Council in the past balked at PEL recommendations for big tax increases. Though council members did not extensively discuss the PEL letter Thursday, council Finance Chairman Frank Joyce said after the meeting, "The tax increase they (PEL) recommend is far too expensive for taxpayers to handle."

Mr. Joyce suggested that perhaps the city could refinance debt to implement a financial maneuver called a "scoop," in which higher debt service payments due next year are scooped out of the budget and swapped with lower payments due in future years. The city implemented such a scoop for the 2013 budget by refinancing debt to have lower debt-service this year than it otherwise would have had, Mr. Joyce noted.

"The city's definitely going to need help," Mr. Joyce said. "Maybe we can refinance debt to lessen the tax impact through a scoop. It may be viewed by some as kicking the can down the road, but it may prove to the state that we need a (countywide) sales tax."

PEL's July 10 projection comes two months after PEL on May 22 gave an optimistic report that the city may end 2013 with a $356,000 surplus. However, that balanced budget is being achieving largely through borrowing and refinancing. PEL's May 22 review also carried caveats that 2014 could be far more challenging, and now PEL's July 10 letter begins to flesh out how deep the city's fiscal hole could be next year.

PEL's July 10 letter also includes the following:

n After reviewing figures through May, PEL projects that the city's 2013 budget could have a $181,000 deficit, rather than a $356,000 surplus as projected in May, due to revised lower estimates of real estate taxes, wage taxes, license and permits and departmental earnings. Although it's a deficit, a $181,000 shortfall essentially would still be akin to a balanced budget, Mr. McGoff noted.

n A $15.4 million structural deficit in 2014 could be reduced by commuter tax revenue of $4.2 million, if Lackawanna County Court allows the city to impose a 1 percent commuter tax in 2014 on earned income of nonresidents who work in the city. The city has not yet petitioned the court for a 2014 commuter tax. Last year, a panel of county judges rejected the city's request for a 1 percent commuter tax for 2013. It was initially estimated that a commuter tax would generate $4 million a year, but only $2.5 million in the first year due to a startup lag. Those estimates were revamped during commuter tax hearings in December to $6 million a year, but only $4.2 million in the first year of operation.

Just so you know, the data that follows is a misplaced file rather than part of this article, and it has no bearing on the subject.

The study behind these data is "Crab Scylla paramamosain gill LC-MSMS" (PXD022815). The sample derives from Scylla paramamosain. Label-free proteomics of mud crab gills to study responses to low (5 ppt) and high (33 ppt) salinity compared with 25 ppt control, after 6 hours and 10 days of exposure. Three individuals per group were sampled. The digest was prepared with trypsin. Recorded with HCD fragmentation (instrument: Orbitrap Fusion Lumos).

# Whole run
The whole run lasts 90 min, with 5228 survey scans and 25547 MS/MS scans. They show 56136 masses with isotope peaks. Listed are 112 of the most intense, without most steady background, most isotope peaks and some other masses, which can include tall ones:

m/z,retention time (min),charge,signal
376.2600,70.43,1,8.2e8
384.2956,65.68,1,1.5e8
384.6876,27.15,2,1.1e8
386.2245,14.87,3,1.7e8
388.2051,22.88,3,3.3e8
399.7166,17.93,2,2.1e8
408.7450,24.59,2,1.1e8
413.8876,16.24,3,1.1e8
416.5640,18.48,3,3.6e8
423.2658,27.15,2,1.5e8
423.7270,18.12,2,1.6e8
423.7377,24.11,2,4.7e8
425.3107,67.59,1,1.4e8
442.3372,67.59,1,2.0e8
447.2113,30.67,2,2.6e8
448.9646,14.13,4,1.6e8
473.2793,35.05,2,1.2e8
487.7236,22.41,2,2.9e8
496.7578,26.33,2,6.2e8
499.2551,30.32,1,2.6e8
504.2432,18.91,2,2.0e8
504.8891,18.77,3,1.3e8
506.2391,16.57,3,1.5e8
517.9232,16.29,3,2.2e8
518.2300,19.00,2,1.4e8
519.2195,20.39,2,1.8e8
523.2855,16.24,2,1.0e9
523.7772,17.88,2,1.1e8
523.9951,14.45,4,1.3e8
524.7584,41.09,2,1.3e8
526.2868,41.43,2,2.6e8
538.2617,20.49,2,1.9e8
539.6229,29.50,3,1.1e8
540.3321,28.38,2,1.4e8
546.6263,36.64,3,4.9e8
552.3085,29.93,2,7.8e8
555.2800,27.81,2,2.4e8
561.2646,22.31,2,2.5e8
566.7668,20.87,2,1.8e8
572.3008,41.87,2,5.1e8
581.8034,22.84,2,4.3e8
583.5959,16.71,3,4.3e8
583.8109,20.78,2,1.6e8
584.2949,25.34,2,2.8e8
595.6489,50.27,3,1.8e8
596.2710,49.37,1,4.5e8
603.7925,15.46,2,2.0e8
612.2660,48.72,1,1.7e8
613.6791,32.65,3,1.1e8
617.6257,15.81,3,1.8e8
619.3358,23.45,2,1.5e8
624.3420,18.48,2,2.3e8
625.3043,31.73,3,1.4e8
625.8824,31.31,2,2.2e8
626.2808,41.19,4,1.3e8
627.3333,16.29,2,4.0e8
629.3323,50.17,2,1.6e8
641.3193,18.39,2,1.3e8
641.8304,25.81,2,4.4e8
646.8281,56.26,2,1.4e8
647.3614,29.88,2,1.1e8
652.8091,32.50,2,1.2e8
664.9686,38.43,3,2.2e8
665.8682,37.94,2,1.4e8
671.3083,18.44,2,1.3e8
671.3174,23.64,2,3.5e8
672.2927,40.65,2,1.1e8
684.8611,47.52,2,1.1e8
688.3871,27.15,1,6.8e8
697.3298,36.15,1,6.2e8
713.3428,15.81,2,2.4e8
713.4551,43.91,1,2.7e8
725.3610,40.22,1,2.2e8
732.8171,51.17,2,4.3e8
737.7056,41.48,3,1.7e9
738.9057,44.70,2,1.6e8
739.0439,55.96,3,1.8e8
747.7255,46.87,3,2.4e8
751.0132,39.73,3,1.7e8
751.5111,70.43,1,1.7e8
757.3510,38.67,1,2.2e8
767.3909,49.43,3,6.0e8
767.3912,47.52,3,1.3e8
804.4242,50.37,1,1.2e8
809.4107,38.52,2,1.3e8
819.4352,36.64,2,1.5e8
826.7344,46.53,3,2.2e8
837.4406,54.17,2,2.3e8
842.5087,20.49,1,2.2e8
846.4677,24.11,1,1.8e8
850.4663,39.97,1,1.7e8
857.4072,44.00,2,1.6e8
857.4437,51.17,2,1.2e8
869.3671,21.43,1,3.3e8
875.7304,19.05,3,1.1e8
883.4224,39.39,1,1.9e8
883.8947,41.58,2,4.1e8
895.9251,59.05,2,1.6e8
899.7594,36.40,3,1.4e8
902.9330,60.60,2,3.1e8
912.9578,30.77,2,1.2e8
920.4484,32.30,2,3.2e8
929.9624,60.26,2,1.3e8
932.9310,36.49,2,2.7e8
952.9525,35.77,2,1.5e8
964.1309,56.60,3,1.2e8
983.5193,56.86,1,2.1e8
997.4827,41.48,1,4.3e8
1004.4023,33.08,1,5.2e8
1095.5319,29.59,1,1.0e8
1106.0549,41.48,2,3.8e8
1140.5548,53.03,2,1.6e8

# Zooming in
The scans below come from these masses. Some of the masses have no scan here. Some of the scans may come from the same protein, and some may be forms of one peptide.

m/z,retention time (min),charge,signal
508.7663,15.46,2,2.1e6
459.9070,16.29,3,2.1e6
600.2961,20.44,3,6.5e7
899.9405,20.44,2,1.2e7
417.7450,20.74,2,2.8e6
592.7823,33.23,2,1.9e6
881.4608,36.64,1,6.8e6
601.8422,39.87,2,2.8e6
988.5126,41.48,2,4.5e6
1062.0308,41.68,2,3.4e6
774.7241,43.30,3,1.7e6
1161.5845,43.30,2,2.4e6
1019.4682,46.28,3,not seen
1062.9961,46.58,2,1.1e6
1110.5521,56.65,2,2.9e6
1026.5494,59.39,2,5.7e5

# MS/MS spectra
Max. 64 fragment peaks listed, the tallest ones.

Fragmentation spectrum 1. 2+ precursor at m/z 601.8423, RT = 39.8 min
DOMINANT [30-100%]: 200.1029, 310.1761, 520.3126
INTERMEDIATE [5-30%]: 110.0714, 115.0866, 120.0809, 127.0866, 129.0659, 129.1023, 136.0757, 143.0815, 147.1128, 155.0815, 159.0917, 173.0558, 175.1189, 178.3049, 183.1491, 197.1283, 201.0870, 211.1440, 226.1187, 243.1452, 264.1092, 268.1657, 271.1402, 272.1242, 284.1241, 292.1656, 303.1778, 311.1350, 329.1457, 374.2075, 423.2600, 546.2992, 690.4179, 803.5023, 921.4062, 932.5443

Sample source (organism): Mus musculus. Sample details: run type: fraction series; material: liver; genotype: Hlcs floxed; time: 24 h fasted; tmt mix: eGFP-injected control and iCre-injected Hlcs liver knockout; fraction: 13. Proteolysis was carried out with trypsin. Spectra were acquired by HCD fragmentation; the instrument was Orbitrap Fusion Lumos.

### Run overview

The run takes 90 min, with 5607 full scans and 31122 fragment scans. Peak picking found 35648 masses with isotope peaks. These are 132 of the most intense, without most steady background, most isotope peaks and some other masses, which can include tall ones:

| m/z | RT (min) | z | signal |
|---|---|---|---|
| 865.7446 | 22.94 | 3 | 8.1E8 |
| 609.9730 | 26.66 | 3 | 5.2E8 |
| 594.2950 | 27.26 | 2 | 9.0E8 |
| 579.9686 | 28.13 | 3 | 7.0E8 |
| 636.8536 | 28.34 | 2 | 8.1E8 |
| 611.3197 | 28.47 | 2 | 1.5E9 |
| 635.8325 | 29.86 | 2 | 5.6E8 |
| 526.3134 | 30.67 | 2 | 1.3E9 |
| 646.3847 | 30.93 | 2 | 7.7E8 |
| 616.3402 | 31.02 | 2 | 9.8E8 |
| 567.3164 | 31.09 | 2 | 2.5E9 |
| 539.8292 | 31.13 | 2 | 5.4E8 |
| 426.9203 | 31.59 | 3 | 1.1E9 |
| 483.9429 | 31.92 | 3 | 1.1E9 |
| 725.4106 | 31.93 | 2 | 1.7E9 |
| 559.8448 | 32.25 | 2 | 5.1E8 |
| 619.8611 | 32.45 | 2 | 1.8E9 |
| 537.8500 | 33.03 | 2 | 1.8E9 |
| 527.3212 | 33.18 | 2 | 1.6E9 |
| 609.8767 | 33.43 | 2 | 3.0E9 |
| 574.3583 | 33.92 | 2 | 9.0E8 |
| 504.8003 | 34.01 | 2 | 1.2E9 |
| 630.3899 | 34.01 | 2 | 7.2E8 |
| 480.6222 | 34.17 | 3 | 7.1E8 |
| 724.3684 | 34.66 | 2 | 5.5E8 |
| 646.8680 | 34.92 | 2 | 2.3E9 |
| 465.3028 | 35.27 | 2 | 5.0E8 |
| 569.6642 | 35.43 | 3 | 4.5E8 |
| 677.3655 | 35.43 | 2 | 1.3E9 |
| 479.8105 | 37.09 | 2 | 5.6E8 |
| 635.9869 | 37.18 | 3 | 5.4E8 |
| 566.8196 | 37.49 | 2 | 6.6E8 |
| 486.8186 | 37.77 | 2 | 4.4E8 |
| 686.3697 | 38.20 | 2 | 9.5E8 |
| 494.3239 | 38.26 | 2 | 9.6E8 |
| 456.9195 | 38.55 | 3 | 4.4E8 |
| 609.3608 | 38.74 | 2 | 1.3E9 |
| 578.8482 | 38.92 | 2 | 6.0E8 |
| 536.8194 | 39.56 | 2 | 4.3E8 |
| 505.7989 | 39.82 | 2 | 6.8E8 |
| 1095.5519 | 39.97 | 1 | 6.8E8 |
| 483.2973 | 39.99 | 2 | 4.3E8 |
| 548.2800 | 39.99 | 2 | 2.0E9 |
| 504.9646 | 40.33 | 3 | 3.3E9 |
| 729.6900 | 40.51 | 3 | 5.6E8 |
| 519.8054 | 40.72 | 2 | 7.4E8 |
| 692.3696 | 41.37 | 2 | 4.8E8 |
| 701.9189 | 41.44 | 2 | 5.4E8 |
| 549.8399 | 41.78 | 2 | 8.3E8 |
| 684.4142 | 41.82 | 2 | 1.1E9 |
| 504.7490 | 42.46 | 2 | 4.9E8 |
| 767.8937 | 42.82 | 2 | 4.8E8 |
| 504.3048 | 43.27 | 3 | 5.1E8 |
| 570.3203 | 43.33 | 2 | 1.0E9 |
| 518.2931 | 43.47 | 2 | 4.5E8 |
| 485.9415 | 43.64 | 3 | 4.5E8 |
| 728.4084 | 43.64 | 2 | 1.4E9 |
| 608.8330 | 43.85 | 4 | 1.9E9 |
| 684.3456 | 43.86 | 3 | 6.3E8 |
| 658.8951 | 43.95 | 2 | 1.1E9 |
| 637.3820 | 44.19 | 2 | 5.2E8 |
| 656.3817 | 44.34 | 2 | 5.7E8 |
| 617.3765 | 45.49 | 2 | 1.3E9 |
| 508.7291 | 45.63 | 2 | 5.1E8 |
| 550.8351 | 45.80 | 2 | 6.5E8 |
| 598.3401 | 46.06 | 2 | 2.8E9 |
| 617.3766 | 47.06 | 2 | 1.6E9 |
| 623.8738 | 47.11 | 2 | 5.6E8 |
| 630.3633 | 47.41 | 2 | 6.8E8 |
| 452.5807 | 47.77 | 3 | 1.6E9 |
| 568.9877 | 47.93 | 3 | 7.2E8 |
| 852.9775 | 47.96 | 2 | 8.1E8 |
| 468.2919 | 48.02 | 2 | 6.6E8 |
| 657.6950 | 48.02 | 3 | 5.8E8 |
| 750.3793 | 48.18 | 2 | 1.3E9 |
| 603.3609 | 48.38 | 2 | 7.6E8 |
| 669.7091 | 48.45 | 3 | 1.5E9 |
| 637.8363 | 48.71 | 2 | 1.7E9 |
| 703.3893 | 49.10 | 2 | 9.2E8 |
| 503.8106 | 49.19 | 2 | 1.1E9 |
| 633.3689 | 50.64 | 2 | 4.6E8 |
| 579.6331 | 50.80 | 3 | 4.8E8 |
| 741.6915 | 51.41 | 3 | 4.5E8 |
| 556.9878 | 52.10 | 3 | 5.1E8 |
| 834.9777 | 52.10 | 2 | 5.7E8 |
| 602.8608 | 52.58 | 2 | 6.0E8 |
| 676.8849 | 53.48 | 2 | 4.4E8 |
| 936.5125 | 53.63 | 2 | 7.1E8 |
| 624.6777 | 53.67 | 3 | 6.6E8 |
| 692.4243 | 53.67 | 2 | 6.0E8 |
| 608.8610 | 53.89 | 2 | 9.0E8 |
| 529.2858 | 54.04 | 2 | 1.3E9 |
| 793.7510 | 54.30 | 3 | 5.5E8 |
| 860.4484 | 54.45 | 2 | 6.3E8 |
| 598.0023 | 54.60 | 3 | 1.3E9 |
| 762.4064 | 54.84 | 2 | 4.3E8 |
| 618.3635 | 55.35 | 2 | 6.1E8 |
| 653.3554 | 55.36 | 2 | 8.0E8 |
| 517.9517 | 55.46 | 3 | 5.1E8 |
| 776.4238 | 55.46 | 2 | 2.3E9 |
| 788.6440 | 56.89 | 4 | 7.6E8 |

n The city in 2012 had $98.6 million in operating revenues, some $20 million of which came from a pair of unfunded-debt borrowing packages, and $91.1 million in operating expenses. The resulting $7.5 million surplus was wiped out by paying $7.3 million of the prior year's carryover deficit. That left a surplus of $208,000 for 2012.

n Operating revenues for 2013 are budgeted at $106 million, which includes $79.4 million in typical operating revenue and the $27.1 million bond issuance. Operating expenditures for 2013 are projected at $84.7 million. Spending the $27.1 million for the arbitration awards and pension increase would result in the $181,000 deficit, or essentially a balanced budget for 2013.

n Operating revenues for 2014 projected at $80.3 million and operating expenses projected at $95.7 million would result in a $15.4 million deficit.

n Though debt service on the $27.1 million bond issuance would cost $2.6 million next year, the city actually would have to set a millage rate for $2.9 million because the tax-collection rate is only around 90 percent. That $2.9 million increase would equate to a 17 percent tax hike.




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[-] 2 points by Narley (272) 6 years ago

Which supports my theory that social and political change will not come from OWS, the Tea Party, the Democrats, Republicans or any other group seeking change. Change is more likely to be born out of necessity after the financial system fails. When the cities and financial systems fail people will be out of work and without the safety nets we have now.

When people lose their security and comfort and their income they will have no choice but to follow whoever will provide jobs and security. At that point political and social ideologies will be less important. People will be scrambling to feed their families and keep a roof over their head.

Basically I’m saying another great depression like the 1930’s, but probably more severe. It’s stylish these days to call it SHTF rather than a financial collapse, but whatever you call it, it’s won’t be pretty.

[-] 1 points by Riley2011 (110) from New Britain, CT 6 years ago

This is the second of many. Taxes going up like that, great , more foreclosures. We are all one step from Detroit. Fisical mismanagement. We need to learn to live within our limits- Detroit is really a great metaphor.